Saturday, March 24, 2007

Massive Uncertainty

Today I saw a phrase I had not seen before: "massive uncertainty." I saw this today in a call for papers for the "International Conference on Scalable Uncertainty Management(SUM-2007)." The expression "massive uncertainty" is very probably not new; it was just unfamiliar to me. But I like the phrase -- because it hypothesizes, not that some events are very uncertain, but that some problems of uncertainty are massive -- because, I assume, some problems of uncertainty involve large amounts of data, very extended argument, or both. I suspect that the problems of factual uncertainty that one finds in some or many trials are, in this sense, "massive."
  • Massive uncertainty, of course, can lead to great uncertainty -- or, perhaps more often (when extended argument is so extended that it is untractable), to diffuse uncertainty judgments. But possibilities such as these do not do away with the distinctness of massive uncertainty. For example, massive amounts of data and very extended argument can, in principle, sometimes generate the conclusion that the probability of a very granular event is very high or very low.)
  • The conference web site:

    The conference blurb states in part:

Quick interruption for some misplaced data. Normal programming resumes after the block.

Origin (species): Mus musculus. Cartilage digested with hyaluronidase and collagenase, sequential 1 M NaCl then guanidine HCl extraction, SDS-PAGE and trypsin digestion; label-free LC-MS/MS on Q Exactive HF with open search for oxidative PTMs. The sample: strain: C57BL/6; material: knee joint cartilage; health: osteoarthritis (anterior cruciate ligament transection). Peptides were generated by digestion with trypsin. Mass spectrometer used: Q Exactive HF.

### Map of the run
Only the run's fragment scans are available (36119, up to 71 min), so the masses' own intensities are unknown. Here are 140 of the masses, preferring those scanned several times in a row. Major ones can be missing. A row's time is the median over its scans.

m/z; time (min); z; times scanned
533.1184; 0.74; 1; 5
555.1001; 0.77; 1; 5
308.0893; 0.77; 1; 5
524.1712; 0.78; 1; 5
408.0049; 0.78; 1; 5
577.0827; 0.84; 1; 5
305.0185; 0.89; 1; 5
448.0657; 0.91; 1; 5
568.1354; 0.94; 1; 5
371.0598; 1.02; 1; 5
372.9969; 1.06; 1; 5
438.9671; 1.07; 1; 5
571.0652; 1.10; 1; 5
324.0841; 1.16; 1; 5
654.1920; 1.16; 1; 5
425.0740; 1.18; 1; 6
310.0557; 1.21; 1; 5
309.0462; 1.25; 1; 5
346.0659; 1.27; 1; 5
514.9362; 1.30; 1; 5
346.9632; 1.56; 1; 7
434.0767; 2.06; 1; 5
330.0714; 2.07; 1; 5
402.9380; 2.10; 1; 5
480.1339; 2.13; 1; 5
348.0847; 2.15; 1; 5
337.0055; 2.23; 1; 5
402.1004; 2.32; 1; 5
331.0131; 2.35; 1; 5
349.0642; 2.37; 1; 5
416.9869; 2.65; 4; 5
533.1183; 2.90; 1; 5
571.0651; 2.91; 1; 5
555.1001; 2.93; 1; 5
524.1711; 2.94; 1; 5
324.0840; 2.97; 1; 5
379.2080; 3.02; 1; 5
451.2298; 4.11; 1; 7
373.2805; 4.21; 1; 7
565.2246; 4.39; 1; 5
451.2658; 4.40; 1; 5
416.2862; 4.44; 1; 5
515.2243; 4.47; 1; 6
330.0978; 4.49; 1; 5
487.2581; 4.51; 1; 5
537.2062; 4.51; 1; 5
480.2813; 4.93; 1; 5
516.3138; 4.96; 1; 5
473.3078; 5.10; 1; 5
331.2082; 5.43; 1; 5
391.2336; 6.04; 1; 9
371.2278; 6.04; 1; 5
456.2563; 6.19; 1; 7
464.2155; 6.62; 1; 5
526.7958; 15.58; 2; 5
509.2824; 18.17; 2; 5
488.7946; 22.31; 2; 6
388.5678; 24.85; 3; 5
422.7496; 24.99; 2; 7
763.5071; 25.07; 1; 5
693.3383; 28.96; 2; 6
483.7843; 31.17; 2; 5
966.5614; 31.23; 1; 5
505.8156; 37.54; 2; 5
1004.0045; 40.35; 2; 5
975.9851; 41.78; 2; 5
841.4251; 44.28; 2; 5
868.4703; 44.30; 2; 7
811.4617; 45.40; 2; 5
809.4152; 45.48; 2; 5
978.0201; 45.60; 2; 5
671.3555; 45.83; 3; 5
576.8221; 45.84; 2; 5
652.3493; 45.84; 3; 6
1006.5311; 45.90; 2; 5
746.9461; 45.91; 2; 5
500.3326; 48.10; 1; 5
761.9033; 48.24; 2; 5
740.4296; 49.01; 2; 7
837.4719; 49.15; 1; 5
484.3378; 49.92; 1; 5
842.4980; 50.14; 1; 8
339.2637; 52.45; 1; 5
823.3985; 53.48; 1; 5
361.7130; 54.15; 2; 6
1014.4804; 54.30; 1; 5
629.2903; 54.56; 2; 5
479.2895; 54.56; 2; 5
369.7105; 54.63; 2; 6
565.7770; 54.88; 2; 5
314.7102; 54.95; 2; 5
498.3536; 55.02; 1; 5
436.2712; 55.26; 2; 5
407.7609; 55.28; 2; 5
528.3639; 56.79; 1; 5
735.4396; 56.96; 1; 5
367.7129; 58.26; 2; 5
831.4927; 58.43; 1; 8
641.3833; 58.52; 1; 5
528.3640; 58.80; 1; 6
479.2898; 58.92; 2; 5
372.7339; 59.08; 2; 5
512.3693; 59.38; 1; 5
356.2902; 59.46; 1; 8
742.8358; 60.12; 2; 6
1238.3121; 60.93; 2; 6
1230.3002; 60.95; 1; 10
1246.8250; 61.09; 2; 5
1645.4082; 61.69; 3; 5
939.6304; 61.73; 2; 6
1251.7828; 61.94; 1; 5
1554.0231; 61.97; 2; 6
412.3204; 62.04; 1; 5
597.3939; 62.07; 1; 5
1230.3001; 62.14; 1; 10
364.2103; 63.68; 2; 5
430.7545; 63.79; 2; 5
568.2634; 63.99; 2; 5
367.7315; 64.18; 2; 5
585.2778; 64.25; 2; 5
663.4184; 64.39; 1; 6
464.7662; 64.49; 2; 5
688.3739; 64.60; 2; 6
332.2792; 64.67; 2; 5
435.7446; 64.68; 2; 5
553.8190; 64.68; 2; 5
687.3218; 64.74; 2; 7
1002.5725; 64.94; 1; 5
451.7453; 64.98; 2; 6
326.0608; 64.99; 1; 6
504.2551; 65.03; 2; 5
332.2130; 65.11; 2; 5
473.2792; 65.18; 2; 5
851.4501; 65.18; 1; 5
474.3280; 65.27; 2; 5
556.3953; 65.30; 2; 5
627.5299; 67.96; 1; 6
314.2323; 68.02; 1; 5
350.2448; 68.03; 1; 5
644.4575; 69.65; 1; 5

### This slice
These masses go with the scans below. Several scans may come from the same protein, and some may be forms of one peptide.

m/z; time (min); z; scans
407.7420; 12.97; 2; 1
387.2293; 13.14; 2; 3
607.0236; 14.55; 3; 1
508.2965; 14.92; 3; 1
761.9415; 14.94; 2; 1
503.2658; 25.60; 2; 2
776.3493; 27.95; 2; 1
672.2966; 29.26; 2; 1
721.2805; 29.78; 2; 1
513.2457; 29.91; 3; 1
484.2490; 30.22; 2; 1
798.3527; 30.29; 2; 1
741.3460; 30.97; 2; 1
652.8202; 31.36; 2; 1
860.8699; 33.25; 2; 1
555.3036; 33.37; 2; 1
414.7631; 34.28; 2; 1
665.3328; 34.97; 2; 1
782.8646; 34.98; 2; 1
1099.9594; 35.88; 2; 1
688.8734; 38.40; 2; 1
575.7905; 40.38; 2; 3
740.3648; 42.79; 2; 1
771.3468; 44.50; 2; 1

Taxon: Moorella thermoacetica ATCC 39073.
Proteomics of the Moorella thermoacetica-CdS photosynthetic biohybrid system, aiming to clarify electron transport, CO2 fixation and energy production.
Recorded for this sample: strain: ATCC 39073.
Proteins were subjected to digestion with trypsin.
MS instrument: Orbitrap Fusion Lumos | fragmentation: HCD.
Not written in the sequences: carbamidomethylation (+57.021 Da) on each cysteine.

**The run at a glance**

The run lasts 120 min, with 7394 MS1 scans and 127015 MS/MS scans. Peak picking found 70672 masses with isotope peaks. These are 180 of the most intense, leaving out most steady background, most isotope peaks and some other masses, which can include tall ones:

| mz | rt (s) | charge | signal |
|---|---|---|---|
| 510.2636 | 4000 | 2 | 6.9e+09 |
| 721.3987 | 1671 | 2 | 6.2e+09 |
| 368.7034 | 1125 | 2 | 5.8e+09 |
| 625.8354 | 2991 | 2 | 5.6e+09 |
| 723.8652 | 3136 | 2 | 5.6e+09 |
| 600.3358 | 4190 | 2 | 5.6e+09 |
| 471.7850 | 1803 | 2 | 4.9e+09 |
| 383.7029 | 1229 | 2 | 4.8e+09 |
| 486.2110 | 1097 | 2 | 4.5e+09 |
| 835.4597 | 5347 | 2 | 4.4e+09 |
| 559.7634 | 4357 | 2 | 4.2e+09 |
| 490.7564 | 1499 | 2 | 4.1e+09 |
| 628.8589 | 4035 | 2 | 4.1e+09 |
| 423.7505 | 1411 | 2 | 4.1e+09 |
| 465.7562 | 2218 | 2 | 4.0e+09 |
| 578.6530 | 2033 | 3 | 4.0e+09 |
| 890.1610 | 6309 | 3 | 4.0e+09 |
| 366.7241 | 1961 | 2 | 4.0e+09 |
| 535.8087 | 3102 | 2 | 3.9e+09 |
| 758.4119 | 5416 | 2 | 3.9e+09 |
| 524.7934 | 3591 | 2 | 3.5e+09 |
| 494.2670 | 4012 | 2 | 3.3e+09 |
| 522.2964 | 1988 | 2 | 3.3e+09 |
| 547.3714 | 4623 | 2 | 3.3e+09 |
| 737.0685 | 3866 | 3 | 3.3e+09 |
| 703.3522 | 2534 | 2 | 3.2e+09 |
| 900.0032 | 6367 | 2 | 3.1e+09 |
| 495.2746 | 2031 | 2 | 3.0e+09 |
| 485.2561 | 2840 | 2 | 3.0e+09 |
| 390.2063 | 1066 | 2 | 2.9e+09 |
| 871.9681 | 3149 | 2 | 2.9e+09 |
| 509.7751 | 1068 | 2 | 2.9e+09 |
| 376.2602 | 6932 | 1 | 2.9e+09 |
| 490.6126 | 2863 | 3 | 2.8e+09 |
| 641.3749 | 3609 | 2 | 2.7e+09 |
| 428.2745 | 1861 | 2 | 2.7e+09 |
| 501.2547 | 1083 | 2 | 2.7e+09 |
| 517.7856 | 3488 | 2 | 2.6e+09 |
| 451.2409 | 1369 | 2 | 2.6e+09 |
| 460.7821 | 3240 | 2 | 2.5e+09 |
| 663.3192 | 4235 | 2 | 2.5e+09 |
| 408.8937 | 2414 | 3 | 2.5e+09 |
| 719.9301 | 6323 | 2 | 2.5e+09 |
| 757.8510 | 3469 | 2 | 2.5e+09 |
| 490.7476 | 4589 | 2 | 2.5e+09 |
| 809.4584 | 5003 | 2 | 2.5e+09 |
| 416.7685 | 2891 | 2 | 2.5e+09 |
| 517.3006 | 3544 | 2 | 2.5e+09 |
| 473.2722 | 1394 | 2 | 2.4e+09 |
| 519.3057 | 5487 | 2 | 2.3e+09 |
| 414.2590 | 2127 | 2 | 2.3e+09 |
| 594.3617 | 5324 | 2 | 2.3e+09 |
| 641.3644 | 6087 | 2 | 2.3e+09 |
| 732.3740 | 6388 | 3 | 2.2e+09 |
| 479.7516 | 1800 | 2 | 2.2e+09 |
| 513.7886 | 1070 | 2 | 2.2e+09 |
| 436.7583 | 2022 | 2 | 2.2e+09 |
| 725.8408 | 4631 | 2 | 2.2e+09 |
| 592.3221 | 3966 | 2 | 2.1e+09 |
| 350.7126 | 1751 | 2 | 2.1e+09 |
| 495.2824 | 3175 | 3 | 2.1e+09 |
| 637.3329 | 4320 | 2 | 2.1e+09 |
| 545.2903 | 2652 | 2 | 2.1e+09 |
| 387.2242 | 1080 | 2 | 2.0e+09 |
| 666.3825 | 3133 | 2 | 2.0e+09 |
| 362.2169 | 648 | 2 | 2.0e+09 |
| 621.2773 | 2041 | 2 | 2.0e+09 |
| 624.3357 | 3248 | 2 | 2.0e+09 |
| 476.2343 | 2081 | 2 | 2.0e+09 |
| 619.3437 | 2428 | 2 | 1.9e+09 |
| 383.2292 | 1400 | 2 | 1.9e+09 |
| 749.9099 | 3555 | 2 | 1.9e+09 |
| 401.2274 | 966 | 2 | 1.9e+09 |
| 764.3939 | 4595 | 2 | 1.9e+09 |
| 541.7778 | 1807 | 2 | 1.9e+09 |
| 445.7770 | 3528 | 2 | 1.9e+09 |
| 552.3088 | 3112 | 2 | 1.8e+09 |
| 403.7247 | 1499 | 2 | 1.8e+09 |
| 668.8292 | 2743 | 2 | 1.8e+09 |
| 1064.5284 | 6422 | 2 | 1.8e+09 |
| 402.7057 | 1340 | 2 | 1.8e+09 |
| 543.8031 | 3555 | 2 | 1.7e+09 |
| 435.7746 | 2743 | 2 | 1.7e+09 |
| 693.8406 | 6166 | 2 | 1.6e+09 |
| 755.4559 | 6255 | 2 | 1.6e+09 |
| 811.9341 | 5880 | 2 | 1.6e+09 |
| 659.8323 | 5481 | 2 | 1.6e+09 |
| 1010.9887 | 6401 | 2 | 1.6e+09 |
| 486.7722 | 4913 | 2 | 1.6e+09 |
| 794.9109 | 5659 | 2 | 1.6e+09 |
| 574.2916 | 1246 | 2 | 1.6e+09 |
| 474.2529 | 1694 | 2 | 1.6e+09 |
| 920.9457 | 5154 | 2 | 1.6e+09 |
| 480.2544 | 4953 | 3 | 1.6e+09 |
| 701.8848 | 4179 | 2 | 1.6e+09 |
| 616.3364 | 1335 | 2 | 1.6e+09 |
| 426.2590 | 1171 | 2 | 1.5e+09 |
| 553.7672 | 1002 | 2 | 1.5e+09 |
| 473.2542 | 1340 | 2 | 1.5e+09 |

The Scalable Uncertainty Modeling conference aims to bring [together] all those interested in the management of large volumes of uncertainty together, irrespective of whether they [presumably, large volumes of uncertainty rather than people] are in databases or in AI.

    Tuesday, March 20, 2007

    Tim van Gelder on Conscious and Unconscious Thought

    I belatedly discovered Tim van Gelder's wonderful post on a question that bears directly on the question of the relationship between "tacit inference and "explicit inference": Better thinking is not conscious, and not unconscious (Nov. 30, 2006)

    Three New Papers on Quantification of the Reasonable Doubt Standard

    Peter Tillers & Jonathan Gottfried, Case Comment United States v. Copeland, 369 F.Supp.2d 275 (E.D.N.Y. 2005): A Collateral Attack on the Legal Maxim that Proof beyond a Reasonable Doubt Is Unquantifiable?, 5 Law, Probability and Risk 135 (2006).

    James Franklin, Case comment—United States v. Copeland, 369 F. Supp. 2d 275 (E.D.N.Y. 2005): quantification of the ‘proof beyond reasonable doubt’ standard, 5 Law, Probability and Risk 159 (2006).

    Judge Jack Weinstein & Ian Dewsbury, Comment on the meaning of ‘proof beyond a reasonable doubt’, 5 Law, Probability and Risk 167 (2006).

    Links to abstracts of these papers are available at Current Contents